But to me it was almost like these women were being punished for being connected to these men. Guilty by association. I realized that to have a loved one in the court system, whether you’ve ever committed a crime or not, is to be doomed to serve time with them, especially if you have any hopes of staying active in their lives. And while some people might mock these women for their commitment to these men, I couldn’t help but feel empathy for them.
Breaking The Cycle?
As the prosecutor described the crime that Branden committed — the crime, not the charge — I vaguely heard a girl sitting behind me say under her breath of the prosecutor, “You lying.” I later heard a young man from Tyrell’s family’s side of the room whisper loud enough for Branden’s family to hear, “Ol’ scary nigga.” I watched as both sides sent side-ways glances at one another, and thought to myself that Branden’s sentencing won’t be the end of this. And if it’s not, it won’t be because somebody didn’t try to end it. It won’t be because nobody tried to be a voice of reason.
Tyrell’s father, Eddie, was the only older black man at court today who wasn’t wearing a badge. He has been vocal since his son was shot and killed. But on Friday he volunteered to be quiet. Not because he didn’t have anything to say, but because he felt the same tension that everyone was feeling in the courtroom. It was the type of tension that might have been relieved with a lot of cuss words and a brawl back in the day, but today would likely have ended in a hail of bullets given half a chance. Eddie’s choice to be silent is the kind you make when you realize the value of growing old, and live long enough to be wise.
Eddie is a man who knows what it’s like to miss being a part of his children’s lives because he’s been to jail. He said that though Branden faces a lot of prison time, there’s still hope for him and he wants to be a part of that hope. He offered his contact information with hopes that at some point Branden will consent to keep in touch and meet from time-to-time.
Eddie is a man who knows he isn’t a perfect father, and knows that in Tyrell, he hadn’t raised a perfect son. But nobody is perfect. Eddie’s eyes kept searching for those of his 12-year-old son, Xavier, while we talked. Xavier had tears in his eyes at the sentencing, and afterwards stood alone looking out over the city, refusing to be consoled. Eddie told me after court that he kept quiet because he didn’t want to further upset Branden’s family or his own. But he also wasn’t surprised by their reaction.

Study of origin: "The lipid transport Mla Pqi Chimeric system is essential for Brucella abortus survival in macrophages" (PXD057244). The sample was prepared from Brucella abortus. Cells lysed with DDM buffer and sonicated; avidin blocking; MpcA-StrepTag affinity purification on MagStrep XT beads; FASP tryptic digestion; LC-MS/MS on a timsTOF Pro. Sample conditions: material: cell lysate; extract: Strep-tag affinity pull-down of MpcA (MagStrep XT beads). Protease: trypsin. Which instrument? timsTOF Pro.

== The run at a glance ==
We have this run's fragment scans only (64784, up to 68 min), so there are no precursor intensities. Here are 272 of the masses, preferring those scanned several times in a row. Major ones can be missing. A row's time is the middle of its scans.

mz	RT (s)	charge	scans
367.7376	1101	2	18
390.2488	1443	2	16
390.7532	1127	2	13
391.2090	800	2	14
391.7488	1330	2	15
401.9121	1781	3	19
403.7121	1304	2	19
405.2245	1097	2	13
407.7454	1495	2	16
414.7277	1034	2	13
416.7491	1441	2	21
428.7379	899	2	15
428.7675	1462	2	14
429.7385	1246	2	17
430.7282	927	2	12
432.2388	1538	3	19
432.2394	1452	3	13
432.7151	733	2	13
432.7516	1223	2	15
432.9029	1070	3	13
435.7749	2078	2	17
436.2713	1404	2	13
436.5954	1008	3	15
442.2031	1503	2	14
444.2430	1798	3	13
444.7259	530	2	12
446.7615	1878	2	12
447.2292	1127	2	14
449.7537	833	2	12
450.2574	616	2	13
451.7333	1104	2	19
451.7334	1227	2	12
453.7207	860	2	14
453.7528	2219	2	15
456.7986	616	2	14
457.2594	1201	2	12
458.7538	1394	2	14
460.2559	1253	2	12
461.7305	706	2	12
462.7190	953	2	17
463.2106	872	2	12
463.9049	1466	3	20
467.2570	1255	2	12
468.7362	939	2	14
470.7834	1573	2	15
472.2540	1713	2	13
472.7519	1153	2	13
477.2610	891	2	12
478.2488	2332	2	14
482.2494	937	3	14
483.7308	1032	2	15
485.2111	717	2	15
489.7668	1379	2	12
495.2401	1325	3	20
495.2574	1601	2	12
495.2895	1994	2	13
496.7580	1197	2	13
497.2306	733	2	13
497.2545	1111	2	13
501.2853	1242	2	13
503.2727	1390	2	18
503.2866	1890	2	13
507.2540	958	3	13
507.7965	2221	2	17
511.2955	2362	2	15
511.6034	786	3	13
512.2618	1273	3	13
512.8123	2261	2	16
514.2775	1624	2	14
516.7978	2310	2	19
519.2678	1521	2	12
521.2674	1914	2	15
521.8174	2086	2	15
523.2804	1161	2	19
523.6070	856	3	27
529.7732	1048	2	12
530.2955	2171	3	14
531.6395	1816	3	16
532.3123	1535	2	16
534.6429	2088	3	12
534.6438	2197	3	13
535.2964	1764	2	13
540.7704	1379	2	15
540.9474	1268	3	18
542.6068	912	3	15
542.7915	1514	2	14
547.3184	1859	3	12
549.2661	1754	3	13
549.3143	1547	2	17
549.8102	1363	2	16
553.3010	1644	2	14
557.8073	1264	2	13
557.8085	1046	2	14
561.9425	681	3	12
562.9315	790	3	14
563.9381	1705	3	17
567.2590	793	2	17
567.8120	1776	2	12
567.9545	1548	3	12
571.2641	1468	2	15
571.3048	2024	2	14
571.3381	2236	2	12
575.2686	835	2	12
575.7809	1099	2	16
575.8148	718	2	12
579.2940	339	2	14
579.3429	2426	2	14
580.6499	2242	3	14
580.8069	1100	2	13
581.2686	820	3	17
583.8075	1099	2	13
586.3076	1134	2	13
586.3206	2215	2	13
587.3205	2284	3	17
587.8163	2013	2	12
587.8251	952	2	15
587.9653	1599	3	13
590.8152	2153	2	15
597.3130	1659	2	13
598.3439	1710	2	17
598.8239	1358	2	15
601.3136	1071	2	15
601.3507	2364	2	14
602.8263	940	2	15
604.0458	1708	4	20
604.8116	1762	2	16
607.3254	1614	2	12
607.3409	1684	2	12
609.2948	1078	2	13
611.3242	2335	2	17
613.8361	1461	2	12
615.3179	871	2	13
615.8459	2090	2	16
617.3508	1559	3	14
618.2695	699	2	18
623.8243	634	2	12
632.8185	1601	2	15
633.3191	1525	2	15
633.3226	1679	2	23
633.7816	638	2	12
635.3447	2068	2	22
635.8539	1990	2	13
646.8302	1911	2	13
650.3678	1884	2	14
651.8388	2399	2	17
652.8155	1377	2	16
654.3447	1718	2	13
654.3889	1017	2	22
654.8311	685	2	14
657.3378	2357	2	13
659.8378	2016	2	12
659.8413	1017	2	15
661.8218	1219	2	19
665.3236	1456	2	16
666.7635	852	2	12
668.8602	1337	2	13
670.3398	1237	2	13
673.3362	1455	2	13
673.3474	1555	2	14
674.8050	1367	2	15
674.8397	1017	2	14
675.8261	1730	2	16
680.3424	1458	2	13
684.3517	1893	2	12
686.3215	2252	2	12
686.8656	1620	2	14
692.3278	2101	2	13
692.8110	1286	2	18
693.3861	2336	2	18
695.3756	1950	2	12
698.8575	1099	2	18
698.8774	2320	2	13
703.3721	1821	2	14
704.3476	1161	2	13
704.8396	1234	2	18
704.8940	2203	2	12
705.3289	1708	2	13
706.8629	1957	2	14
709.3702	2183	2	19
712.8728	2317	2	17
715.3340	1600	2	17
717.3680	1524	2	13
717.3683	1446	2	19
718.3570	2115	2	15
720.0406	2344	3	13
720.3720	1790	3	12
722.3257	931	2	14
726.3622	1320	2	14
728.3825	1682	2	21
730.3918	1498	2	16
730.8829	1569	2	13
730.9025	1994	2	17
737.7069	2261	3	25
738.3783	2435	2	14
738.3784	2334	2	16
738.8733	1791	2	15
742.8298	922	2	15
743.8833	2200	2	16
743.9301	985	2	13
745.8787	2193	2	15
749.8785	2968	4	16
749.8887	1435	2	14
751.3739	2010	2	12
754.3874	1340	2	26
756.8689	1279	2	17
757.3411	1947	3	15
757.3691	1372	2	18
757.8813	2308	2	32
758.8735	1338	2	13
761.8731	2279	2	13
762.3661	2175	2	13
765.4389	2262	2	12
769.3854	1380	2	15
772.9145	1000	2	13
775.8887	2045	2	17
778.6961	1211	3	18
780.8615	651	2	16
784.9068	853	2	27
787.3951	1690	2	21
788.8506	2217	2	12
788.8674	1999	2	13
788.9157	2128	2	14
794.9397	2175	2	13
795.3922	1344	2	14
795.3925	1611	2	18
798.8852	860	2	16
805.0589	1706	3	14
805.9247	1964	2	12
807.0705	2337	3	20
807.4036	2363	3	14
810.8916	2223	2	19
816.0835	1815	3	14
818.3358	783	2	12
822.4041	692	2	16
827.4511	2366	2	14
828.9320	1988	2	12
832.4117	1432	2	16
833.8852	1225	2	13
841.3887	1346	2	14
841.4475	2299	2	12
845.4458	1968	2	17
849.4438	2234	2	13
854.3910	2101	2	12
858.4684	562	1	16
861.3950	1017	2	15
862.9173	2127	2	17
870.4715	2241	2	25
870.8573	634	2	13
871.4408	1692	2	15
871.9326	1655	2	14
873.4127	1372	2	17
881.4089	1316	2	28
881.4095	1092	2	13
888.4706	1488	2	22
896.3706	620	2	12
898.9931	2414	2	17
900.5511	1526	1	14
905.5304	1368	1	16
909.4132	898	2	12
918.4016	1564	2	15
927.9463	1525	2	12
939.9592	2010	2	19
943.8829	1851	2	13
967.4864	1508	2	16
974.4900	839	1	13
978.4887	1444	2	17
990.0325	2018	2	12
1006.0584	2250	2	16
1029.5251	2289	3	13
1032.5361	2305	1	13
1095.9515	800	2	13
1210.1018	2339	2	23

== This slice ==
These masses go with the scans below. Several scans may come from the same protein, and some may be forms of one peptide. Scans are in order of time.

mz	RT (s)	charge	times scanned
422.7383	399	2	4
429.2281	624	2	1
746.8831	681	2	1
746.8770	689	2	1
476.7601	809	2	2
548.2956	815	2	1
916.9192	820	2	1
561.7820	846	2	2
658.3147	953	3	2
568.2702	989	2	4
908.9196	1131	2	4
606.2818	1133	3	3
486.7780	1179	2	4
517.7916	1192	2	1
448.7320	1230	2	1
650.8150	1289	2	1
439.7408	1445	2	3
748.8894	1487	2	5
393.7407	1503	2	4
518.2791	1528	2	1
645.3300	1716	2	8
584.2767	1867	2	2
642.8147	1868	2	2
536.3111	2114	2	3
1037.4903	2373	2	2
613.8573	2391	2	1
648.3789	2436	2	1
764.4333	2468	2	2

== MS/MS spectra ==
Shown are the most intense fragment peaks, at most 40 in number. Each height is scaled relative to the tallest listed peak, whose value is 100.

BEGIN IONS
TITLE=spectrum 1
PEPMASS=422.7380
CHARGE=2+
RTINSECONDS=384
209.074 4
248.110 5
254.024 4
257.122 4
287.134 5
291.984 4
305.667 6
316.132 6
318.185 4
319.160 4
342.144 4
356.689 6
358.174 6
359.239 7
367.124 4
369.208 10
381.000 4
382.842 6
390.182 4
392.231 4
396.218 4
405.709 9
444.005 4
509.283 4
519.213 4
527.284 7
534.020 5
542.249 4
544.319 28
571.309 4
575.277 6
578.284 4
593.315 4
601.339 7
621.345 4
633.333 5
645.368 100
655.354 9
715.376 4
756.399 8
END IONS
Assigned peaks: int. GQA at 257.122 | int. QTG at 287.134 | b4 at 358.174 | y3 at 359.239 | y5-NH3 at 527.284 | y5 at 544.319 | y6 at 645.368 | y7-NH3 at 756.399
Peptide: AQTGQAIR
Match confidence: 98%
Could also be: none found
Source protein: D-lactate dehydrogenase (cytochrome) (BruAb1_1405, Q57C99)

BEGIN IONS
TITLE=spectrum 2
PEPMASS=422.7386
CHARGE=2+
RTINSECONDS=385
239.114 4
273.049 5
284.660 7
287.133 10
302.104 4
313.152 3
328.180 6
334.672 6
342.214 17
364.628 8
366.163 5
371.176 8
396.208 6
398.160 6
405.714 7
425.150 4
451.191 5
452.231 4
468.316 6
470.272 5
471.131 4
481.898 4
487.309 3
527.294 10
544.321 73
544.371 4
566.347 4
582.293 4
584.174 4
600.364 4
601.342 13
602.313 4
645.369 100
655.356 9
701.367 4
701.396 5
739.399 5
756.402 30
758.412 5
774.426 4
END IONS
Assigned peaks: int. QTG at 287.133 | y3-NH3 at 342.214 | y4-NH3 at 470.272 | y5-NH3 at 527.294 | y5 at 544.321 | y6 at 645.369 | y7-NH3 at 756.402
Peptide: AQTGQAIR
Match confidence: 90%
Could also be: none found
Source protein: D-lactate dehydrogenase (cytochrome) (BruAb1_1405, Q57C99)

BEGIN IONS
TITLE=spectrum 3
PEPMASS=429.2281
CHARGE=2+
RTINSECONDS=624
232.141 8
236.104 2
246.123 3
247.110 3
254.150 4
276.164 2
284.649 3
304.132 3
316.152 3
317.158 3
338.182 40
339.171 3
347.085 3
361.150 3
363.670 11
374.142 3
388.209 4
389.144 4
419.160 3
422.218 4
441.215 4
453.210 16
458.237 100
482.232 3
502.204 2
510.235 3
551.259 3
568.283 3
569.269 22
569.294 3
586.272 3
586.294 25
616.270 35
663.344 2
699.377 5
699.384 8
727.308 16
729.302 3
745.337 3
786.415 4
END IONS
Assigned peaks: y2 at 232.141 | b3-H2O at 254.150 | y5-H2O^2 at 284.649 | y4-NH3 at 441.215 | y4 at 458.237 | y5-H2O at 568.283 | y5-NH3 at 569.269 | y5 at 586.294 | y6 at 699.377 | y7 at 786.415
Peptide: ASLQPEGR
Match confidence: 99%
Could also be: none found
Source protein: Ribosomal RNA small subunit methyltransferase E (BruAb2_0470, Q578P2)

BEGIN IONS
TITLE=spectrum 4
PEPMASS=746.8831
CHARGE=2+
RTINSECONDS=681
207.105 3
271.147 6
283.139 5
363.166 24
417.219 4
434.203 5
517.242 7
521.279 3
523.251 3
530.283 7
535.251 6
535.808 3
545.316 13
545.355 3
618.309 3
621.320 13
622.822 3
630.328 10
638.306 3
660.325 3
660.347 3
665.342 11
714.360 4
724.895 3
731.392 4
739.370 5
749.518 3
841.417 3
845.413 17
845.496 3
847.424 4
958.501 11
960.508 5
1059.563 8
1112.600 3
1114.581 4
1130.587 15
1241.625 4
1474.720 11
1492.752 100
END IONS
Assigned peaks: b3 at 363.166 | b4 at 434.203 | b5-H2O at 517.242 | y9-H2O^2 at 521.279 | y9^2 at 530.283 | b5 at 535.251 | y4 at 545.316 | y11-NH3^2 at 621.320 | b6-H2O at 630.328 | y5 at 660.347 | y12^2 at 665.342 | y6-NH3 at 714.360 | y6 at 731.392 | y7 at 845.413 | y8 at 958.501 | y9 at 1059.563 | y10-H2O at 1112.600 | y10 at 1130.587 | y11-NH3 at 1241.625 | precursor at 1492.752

While I was impressed with Eddie’s olive branch to Branden, and his consideration toward Branden’s family, it was his daughter, Omuni, who impacted me most. At 35, she’s my age and the oldest of a fairly good sized sibling network. She spoke eloquently about how an environment that harbors violence — the very environment that Tyrell, Branden and her younger brothers lived in — only begets more violence. Quite frankly she nearly brought me to tears.
It was she who forced her brothers and sister, to focus on her, and not Branden’s family as they were escorted out of the courtroom. It was she who talked to the ones that had angry tears in their eyes, and it was she who took young Xavier to her bosom and hugged him, even as he refused to let the tears fall.
And what of Branden? He chose not to say anything on his own behalf at his sentencing. But I certainly don’t judge him for that. Maybe he just didn’t have anything to say. I can only imagine the riot of thoughts ricochetting through his head. Even if he can serve the 12 years without incident, it’s still more than a decade of his life, locked away from his family, his friends, his young son.
Maybe he is preparing for the hard road ahead that the judge laid out before him. He’s going to prison with no work experience and no high school diploma. If he can in fact find a way to turn his prison bid into something positive, he’ll still find life just as hard as it was when he left thanks to his felony record. It also made me wonder about plea deals and whether a person who does not have a basic education can comprehend what they are doing when they agree to one.
Because I’m a reporter, I felt a sort of ineptitude in getting all sides of the story. I had hoped to speak to Branden’s family to see what sense they made of all of this, but because of the tension, they were ushered out of the courthouse before I could talk to them.
I don’t know what I expected to feel after witnessing all this. But I left with a profound sense of hurt for both families. They are inextricably bound together by this tragedy, and I wonder can they set aside their hurt and their anger at the circumstances, at the system and at each other for this not to turn into New Haven’s version of the Hatfields and the McCoys. (Ironically, Branden’s defense attorney referenced the simmering feud between the two families as “Montague-Capulet,” though I wonder how many of either family has read much Shakespeare.)
But I think my last question is my most profound and disturbing: If the families can’t see past it all, who among them will be the next Tyrell and Branden?